In the preferred embodiment, upon entering the rolls an angle is provided between the core and cladding in excess of 5°, and generally in excess of 10°, in order to insure that the core and cladding or claddings will not come together earlier than in the bite of the rolls. This is not essential, however, although it is preferred. Generally, the included angle between the core and cladding is between 5° and 22°.
In accordance with the preferred embodiment of the present invention, the cladding metal contacts the roll prior to contacting the core. This is true whether the core is to be clad on one side or both sides. On the front side of the rolls, (entering side) the claddings and the rolls are traveling at different linear speeds; whereas, at the exit side they are going at the same speed due to the reduction in thickness of the composite. The difference in traveling speeds between the cladding and the rolls, coupled with the pre-contact between the cladding and the rolls, generates a shearing strain to the core-clad interface. The shear strain at the core-clad interface results in turbulent flow of metal at the interface which causes an intimate bonding and increases the interfacial linear surface of the composite by generally 20% or more. The core material is in the full hard condition and is able to sustain a very large reduction of up to 75% by dynamically recrystallizing in the bite of the rolls so that such a large reduction is possible in accordance with the process of the present invention.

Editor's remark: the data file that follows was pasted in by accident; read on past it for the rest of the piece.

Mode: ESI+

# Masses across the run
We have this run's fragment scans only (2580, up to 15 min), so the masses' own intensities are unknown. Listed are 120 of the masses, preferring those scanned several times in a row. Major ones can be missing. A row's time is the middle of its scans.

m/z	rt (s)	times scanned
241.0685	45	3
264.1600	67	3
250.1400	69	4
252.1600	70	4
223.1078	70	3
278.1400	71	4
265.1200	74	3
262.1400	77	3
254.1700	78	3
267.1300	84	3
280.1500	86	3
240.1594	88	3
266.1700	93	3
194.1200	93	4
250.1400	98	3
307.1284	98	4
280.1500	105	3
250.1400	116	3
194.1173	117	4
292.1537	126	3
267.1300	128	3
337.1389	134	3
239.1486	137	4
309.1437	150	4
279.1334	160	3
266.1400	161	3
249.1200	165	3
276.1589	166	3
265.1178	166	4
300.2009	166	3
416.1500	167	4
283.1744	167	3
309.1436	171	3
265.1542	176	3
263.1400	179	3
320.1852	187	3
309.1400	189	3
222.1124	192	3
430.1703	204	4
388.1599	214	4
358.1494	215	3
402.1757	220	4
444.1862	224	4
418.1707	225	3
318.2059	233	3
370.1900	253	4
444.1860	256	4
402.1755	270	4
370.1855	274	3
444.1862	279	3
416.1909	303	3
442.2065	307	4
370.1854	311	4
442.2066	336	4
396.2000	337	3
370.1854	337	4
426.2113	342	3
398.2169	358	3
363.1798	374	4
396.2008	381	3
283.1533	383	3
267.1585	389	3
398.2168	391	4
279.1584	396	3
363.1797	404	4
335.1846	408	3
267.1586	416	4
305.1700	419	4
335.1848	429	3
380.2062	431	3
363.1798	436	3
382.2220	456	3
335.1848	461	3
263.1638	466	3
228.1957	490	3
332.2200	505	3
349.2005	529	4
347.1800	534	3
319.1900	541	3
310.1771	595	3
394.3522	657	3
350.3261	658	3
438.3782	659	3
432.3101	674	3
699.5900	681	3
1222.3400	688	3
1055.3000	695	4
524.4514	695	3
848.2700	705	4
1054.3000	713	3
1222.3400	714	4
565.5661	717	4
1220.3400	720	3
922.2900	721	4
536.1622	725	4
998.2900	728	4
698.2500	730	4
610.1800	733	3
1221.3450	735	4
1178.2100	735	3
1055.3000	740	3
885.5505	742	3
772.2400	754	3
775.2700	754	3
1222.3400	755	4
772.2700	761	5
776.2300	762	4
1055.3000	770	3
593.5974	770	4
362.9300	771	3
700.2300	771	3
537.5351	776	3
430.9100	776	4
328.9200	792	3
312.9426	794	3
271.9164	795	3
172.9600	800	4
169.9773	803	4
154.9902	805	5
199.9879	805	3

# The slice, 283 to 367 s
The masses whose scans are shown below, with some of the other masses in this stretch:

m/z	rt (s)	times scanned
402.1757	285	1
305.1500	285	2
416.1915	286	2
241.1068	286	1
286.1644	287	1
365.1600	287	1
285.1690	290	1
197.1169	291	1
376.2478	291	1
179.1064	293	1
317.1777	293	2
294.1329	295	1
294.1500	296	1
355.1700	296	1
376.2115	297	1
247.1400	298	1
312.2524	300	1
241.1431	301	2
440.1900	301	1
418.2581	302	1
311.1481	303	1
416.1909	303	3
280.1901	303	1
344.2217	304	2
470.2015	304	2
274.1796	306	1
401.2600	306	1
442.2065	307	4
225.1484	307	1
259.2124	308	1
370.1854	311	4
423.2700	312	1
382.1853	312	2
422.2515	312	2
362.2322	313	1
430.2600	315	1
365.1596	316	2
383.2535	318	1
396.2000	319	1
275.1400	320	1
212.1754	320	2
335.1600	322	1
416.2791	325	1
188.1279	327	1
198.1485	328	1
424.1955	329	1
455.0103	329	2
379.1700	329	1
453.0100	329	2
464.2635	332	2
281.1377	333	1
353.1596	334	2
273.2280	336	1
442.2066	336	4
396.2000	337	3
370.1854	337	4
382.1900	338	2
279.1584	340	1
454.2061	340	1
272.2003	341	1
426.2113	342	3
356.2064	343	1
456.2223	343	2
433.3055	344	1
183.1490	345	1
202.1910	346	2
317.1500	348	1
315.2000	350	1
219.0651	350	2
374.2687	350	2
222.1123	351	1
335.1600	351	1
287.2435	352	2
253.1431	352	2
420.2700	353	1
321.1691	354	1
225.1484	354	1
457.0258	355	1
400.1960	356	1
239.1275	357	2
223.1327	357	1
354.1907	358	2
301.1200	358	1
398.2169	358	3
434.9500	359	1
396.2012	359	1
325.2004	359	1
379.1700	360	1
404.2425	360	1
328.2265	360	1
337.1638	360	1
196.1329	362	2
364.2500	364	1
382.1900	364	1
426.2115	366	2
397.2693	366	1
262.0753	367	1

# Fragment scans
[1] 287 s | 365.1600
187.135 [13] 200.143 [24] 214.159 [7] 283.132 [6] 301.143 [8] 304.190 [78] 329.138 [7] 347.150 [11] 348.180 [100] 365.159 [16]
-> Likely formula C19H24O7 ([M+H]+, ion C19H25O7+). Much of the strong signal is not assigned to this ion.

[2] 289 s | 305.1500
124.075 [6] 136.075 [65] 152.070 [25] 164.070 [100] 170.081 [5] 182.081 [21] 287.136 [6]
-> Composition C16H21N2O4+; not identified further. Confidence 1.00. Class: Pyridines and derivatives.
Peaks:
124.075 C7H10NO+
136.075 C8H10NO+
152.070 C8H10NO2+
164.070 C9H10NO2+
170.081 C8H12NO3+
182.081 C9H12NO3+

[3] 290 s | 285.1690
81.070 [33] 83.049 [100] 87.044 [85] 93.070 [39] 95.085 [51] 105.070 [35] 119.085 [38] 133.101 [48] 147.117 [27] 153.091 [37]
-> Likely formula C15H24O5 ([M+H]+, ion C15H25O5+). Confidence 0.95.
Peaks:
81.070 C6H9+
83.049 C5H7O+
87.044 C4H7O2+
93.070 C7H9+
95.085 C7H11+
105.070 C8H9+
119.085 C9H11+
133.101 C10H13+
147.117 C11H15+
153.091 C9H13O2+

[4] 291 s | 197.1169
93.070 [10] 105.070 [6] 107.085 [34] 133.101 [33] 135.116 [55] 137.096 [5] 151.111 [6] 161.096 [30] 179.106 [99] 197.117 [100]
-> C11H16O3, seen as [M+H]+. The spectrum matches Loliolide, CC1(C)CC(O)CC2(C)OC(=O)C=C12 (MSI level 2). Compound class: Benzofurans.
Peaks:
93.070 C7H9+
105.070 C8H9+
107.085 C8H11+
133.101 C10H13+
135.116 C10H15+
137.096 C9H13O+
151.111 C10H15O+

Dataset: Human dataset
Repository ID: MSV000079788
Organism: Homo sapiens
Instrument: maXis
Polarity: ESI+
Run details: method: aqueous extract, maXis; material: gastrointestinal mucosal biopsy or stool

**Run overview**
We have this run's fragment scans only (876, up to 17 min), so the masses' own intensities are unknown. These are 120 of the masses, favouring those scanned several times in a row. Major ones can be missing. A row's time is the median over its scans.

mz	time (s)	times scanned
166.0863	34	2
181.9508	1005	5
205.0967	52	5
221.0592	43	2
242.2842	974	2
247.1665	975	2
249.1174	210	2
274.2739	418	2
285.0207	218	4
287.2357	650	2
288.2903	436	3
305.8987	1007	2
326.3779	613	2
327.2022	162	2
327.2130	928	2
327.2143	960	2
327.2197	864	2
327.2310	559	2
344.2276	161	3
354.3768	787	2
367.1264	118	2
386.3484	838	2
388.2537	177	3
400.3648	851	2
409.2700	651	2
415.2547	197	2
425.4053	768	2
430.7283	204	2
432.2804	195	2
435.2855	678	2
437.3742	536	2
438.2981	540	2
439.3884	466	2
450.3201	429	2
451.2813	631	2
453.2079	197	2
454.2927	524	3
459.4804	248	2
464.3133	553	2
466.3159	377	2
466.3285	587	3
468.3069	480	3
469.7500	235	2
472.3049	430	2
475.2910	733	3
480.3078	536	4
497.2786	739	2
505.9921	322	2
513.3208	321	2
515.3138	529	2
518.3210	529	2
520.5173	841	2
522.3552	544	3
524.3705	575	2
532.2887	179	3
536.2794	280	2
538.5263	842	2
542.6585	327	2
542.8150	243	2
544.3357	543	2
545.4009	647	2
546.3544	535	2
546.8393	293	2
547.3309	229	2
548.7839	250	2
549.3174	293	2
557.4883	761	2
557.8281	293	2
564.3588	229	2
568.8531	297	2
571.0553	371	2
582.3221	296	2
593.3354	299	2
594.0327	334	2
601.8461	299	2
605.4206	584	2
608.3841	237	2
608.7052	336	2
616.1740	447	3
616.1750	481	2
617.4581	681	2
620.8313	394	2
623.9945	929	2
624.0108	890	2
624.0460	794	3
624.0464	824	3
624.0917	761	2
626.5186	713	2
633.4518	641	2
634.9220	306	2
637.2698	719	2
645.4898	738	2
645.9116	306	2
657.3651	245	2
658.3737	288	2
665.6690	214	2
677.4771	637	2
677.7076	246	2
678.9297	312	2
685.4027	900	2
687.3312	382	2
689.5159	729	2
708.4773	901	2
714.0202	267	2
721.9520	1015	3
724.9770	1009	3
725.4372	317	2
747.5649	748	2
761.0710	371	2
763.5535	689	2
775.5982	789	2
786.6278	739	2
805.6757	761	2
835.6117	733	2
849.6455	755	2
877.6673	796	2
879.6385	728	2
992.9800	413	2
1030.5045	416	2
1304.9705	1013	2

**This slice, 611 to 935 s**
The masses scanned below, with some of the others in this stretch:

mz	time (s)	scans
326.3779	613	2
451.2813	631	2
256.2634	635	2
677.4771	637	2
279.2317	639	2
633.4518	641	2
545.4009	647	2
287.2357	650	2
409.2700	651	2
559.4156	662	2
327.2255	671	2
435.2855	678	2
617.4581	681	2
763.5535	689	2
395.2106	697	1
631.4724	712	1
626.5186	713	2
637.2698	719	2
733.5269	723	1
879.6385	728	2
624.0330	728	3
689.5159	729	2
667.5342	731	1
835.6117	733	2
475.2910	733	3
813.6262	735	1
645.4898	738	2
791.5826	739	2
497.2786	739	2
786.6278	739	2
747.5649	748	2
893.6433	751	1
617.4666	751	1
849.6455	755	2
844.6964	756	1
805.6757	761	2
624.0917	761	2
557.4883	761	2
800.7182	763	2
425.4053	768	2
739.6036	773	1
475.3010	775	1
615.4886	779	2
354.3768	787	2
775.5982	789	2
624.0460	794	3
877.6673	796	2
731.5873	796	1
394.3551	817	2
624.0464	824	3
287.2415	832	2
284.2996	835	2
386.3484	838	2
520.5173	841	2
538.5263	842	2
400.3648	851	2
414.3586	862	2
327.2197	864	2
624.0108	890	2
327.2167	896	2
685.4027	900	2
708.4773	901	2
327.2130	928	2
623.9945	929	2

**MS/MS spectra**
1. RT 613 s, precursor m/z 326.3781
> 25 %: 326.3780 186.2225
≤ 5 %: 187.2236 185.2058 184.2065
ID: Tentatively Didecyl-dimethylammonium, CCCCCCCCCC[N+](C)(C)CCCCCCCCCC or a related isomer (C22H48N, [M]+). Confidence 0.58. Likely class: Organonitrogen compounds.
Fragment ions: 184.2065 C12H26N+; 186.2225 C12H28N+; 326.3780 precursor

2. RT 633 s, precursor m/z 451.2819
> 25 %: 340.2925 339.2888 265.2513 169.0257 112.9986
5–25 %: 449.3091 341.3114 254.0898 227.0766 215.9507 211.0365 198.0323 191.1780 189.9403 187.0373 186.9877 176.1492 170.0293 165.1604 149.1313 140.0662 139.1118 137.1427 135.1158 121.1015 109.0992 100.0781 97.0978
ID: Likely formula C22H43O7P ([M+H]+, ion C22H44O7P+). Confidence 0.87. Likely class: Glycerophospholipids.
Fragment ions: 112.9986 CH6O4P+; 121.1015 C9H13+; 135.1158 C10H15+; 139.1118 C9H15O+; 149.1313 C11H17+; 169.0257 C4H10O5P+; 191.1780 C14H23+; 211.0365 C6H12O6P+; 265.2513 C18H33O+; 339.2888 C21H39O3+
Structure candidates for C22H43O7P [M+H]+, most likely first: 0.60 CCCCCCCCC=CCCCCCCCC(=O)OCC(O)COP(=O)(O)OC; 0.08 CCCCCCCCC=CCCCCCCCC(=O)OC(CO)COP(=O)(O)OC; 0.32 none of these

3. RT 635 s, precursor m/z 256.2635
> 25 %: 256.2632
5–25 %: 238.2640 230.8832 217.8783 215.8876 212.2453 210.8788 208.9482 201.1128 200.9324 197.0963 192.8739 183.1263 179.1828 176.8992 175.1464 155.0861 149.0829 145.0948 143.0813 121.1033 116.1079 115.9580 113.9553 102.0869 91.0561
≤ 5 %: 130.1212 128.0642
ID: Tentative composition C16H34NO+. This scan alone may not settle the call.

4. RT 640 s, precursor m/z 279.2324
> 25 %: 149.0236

It has been found that the simple process delineated hereinabove utilizing the parameters described above achieves a highly advantageous composite article which is well bonded and which is free from surface waviness. The resultant composite articles have a desirable gold color and do not suffer from an objectionable silver-gold contrast as is characterized by present coinage materials. The resultant material has very high bond strength and the absence of atomic interdiffusion between base metal and cladding, which interdiffusion may result in the formation of brittle compounds.
Prior to the bonding reduction, the core material is preferably provided in plate form having a thickness less than 1/2", and the cladding material in plate form less than 1/4" in thickness. Surface oxides, unless massive, are generally no handicap to the process of the present invention. It is, however, desirable to remove dirt or adhering lubricant from the surface of the metal prior to the bonding step in order to assure good frictional contact between the core and cladding.
Subsequent to the bonding step of the present invention, no further operations whatever are required. The composites are provided in commercial form ready to be used for the desired application. It may naturally be desirable to perform conventional subsequent operations for particular applications. For example, short thermal treatments for stress relief or the attainment of desired properties, e.g., a short heat treating anneal or aging treatment, a rolling operation for dimensional control, additional work hardening, cold rolling to final gage, and so forth.